Christopher J. Fries, Ph.D.

Assistant Professor (tenured)

Christopher.Fries[at]umanitoba.ca                      

                                                        

Christopher J. Fries is a social and behavioural health scientist who is interested in understanding relationship amongst social location, culture, embodiment, health beliefs, health behaviour, and personal and structural health determinants and outcomes.  As such his primary research interests are in health lifestyles and behaviour, embodiment, critical public health, the social determinants of health, and medical pluralism, or the existence of multiple systems of health care practice and belief. He has published sociological research investigating: the social determinants of health; health lifestyles; medicalization; use of complementary / alternative medicine; the relationship between ethnicity and the use of alternative healing practices; multiculturalism; family physicians opinions of alternative medical therapies; and the emergence of integrative medicine.  He is the co-author of a leading Canadian textbook of health sociology (Oxford University Press, 2nd edition, 2017) which has been adopted for health studies and health sociology courses in more than 20 Canadian universities and colleges.

Specialties:

health and society; health care; health lifestyles; self-care; salutogenesis; sociology of the body / embodiment; social determinants of health; critical public health; complementary / alternative / integrative medicine; medical pluralism;  medical consumerism; medicalization, multiculturalism; mixed methods research; reflexive sociology


Degrees / Certificates:

Research Integrity Online Course: Social and Behavioural Sciences, 2013, University of Manitoba
Course in Human Research Participant Protection (CHRPP), 2011, Queen's University
Ph.D., University of Calgary, Sociology of Health, Medicine, and the Body, April, 2006.
University Teaching Certificate, University of Calgary, April, 2003.
Graduate Citation in University Teaching, University of Regina, December, 2001.
M.A., Sociology, University of Guelph, 1998.
University Teaching: Theory and Practice Certificate, University of Guelph, April, 1997.
B.A. (High Honours), Sociology and Psychology, University of Regina, 1996.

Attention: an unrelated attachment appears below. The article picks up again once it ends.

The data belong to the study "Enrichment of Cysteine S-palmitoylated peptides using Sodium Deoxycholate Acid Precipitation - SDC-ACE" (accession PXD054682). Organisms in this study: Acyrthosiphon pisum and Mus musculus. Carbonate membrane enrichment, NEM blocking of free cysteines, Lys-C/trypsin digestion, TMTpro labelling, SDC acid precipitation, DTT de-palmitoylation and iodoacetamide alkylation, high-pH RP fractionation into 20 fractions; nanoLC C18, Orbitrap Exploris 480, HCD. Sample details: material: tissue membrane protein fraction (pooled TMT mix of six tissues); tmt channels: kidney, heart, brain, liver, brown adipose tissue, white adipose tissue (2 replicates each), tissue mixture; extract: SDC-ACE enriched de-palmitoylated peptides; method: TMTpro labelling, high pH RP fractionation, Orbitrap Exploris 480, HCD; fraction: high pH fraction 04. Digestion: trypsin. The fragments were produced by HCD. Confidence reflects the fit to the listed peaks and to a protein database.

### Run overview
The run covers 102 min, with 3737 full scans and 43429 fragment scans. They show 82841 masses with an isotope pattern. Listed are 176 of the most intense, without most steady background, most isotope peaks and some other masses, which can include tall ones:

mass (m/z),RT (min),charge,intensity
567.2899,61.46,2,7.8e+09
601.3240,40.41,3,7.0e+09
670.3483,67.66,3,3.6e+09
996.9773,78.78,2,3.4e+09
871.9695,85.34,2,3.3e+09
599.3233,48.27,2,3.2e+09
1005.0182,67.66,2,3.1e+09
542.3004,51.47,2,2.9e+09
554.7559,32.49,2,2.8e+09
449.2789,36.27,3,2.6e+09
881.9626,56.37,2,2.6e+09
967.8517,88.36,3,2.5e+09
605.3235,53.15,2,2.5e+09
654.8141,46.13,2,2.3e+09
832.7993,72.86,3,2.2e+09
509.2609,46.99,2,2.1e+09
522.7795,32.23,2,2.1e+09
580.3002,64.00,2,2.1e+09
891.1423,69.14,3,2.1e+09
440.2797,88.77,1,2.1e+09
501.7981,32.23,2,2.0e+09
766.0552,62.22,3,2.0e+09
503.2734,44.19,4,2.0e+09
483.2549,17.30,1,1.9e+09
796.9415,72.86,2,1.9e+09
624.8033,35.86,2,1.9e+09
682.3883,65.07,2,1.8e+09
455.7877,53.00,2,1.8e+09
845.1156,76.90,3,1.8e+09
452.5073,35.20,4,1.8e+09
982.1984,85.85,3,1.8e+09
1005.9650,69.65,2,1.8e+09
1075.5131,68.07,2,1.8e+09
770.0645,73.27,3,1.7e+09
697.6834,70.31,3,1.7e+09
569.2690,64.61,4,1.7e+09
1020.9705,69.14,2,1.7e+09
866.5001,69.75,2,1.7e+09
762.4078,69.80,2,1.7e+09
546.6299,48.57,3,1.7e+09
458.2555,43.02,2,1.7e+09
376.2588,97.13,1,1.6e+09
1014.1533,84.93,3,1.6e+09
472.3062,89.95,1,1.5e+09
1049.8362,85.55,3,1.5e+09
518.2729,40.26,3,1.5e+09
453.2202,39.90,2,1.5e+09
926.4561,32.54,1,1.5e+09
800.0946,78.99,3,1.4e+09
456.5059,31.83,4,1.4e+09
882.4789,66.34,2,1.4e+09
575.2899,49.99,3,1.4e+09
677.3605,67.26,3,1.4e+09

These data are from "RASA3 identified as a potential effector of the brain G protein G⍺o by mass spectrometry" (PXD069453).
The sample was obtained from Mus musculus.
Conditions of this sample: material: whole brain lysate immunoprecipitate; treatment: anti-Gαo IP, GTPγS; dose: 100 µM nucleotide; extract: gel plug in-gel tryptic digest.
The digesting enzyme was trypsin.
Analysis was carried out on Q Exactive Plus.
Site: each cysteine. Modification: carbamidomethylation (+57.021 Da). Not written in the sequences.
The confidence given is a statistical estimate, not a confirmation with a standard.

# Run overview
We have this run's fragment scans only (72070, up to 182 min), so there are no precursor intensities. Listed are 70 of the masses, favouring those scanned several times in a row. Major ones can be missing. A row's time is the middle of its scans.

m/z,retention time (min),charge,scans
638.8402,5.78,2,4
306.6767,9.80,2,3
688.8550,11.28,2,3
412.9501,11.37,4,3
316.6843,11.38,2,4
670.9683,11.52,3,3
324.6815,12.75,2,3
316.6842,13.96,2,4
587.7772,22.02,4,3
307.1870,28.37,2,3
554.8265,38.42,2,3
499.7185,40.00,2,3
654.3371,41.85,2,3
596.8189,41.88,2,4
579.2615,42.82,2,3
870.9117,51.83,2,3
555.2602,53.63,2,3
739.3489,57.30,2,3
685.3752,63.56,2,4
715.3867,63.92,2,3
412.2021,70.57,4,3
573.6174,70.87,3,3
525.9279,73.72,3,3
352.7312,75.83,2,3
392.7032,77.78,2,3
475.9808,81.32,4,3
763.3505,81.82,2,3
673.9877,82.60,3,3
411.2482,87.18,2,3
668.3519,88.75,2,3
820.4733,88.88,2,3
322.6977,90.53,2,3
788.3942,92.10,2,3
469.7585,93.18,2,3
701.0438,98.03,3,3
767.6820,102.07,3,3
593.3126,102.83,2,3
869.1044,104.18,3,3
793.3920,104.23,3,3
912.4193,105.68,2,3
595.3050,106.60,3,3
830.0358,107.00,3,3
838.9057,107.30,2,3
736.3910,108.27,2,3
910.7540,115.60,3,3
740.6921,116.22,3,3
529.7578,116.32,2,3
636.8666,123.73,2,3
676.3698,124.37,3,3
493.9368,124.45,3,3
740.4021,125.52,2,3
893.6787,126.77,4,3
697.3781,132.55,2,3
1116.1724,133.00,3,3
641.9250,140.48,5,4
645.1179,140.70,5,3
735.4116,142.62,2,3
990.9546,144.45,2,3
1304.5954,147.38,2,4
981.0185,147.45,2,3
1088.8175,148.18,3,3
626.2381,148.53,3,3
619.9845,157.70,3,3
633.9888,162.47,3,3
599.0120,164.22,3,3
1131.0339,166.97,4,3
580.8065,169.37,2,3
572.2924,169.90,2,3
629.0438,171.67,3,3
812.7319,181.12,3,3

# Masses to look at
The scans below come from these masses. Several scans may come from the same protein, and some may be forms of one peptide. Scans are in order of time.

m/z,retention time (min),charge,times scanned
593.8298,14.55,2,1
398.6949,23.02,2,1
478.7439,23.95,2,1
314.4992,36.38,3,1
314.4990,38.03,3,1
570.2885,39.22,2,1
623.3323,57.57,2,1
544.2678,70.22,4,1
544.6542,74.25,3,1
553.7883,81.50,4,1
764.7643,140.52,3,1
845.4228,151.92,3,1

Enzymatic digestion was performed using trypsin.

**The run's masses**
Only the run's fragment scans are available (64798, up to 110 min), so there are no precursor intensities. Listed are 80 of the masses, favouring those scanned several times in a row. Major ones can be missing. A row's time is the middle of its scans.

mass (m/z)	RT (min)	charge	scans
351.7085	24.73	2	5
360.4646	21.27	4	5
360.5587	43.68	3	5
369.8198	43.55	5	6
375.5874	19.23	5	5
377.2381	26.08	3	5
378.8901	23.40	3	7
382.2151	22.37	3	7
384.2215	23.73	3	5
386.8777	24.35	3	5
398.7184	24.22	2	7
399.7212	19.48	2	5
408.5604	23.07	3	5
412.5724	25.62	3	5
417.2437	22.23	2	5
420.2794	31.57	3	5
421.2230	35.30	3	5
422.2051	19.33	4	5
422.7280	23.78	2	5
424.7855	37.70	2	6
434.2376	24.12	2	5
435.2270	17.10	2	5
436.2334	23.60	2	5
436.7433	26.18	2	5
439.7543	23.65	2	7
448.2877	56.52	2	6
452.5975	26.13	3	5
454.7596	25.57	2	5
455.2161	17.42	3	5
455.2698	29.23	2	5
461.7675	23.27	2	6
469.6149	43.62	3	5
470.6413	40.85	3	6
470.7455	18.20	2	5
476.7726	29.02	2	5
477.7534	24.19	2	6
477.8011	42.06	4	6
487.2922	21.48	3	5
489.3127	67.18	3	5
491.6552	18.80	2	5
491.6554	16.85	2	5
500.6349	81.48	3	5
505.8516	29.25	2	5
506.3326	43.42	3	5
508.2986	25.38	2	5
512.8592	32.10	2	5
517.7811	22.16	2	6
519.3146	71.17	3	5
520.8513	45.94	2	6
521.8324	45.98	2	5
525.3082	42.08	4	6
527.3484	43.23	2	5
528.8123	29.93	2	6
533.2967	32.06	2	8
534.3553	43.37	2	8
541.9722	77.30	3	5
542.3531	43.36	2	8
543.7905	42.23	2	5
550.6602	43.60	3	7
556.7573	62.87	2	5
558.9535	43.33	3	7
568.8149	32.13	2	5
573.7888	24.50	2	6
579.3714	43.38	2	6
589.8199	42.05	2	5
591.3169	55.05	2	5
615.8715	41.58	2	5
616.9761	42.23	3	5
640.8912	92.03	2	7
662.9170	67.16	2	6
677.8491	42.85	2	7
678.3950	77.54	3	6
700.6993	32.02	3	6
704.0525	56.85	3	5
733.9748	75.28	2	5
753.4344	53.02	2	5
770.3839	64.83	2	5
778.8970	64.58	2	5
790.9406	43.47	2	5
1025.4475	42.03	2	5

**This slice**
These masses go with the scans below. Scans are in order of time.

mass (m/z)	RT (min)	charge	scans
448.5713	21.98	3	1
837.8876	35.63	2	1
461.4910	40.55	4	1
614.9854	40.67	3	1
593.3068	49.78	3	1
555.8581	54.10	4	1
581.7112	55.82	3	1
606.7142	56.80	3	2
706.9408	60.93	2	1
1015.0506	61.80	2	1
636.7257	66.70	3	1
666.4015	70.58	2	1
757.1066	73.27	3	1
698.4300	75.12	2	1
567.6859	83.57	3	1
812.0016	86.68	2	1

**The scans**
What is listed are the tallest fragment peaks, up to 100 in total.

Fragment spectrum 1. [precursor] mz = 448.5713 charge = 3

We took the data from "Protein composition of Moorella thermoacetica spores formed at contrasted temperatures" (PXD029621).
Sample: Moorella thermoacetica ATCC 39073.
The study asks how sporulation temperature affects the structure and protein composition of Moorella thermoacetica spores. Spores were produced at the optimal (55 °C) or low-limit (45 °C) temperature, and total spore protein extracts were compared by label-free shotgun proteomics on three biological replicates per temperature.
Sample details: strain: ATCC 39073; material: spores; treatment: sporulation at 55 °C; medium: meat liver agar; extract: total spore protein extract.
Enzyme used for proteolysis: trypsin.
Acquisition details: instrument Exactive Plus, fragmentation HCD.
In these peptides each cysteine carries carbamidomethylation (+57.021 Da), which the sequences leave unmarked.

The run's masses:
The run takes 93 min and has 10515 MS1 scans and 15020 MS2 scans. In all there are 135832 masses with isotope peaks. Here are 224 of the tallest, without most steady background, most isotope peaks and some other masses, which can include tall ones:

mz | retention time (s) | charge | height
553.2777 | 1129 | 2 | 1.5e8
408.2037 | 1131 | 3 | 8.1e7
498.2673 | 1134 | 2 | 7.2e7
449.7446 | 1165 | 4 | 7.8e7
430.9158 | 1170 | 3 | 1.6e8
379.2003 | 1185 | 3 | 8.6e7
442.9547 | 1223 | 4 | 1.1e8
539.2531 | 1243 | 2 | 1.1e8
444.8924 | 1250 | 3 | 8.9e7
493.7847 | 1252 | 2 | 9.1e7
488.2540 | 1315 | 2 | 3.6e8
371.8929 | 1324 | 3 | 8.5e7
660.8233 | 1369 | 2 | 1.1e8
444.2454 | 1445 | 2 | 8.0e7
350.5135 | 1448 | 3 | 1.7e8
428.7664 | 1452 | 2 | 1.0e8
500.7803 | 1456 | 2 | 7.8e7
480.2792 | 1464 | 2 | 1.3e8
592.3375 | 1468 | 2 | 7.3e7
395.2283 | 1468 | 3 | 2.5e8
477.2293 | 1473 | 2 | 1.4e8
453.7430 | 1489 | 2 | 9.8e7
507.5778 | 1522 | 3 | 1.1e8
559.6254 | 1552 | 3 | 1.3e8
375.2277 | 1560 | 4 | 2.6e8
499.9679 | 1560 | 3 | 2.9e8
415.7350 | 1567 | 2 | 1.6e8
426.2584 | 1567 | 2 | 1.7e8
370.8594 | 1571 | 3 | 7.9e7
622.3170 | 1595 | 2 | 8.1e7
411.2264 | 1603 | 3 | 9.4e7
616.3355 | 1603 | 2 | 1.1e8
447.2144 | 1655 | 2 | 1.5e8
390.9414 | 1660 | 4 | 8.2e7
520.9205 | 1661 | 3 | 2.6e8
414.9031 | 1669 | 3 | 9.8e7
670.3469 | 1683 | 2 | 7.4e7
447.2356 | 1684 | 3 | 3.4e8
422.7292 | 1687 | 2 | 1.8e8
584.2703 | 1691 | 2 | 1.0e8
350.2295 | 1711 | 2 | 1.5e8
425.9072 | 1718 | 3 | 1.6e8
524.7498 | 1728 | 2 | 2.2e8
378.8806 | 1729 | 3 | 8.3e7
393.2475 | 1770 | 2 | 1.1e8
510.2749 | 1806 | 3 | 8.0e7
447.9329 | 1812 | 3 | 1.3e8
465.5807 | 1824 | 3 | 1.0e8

Teaching Areas:

Undergraduate:

At the undergraduate level, I regularly teach “Introduction to Sociology” (SOC 1200), “The Sociology of Health and Illness” (SOC 2490), "The Sociology of the Body" (SOC 2450) and “The Sociology of Health Care Systems” (SOC 3540).  

Graduate:

At the graduate level, I teach a seminar in “Issues in Health Care” (SOC 7370).  I am interested in supervising graduate students with interests in health sociology, broadly defined, and in serving on graduate student committees.  I have worked with the following honours and graduate students:

2018. Cheyenne Slonowski (Sociology), "Redefining Mental Disorder in Ghana: A Humanitarian Warrant for Medicalization".

2017-2018. Jessa M. Hogarth (Department of Psychology). External Examiner, Masters Thesis. "Negative Consequences of Self-Esteem Concealment of Well-Being".

2017-2018. Simrit Deol (Faculty of kinesiology). External Examiner, Masters Thesis. "Immigrant Girls' Lived Experiences with Physical Activity Within Winnipeg, Manitoba: An Intersectionality Approach".

2016-2018. Erin Scott (Sociology). Member, Masters Thesis Committee. "Transitions into Person Care Homes: Polity, Practice, and Lived Experiences".

2016. Anureet Lotay (Department of Anthropology). External Examiner, Masters Thesis. "Disclosure of Psychological Distress by Post-Secondary Students on an Anonymous Social Media Application: An Ethnographic Study".

2015-2016. Megan Campbell (Sociology, co-supervisor), "The Social Construction of a Disorder: How ADHD can be Understood Using a Foucauldian Discourse Analysis".

2014-2015. Maamansa H. Asaam (Sociology). Advisor, Masters Thesis. "Mental Health and Well-being of Refugees to Canada: A Brighter Future".

2015. Vanessa Quiring (Department of History). External Examiner, Masters Thesis. "Mennonites, Community and Disease: Mennonite Diaspora and Responses to the 1918-1920 Influenza Pandemic in Hanover, Manitoba".

2015. Natalie Vielfaure (Department of History). External Examiner, Masters Thesis. "Medical Records Redefined: The Value of the Archival Record in Medical Research".

2014. Adriana Mudryj (Department of Human Nutritional Sciences). External Examiner, PhD Candidacy Examination. "Estimation of food portion sizes post immigration: Does length of time in Canada influence portion sizes?".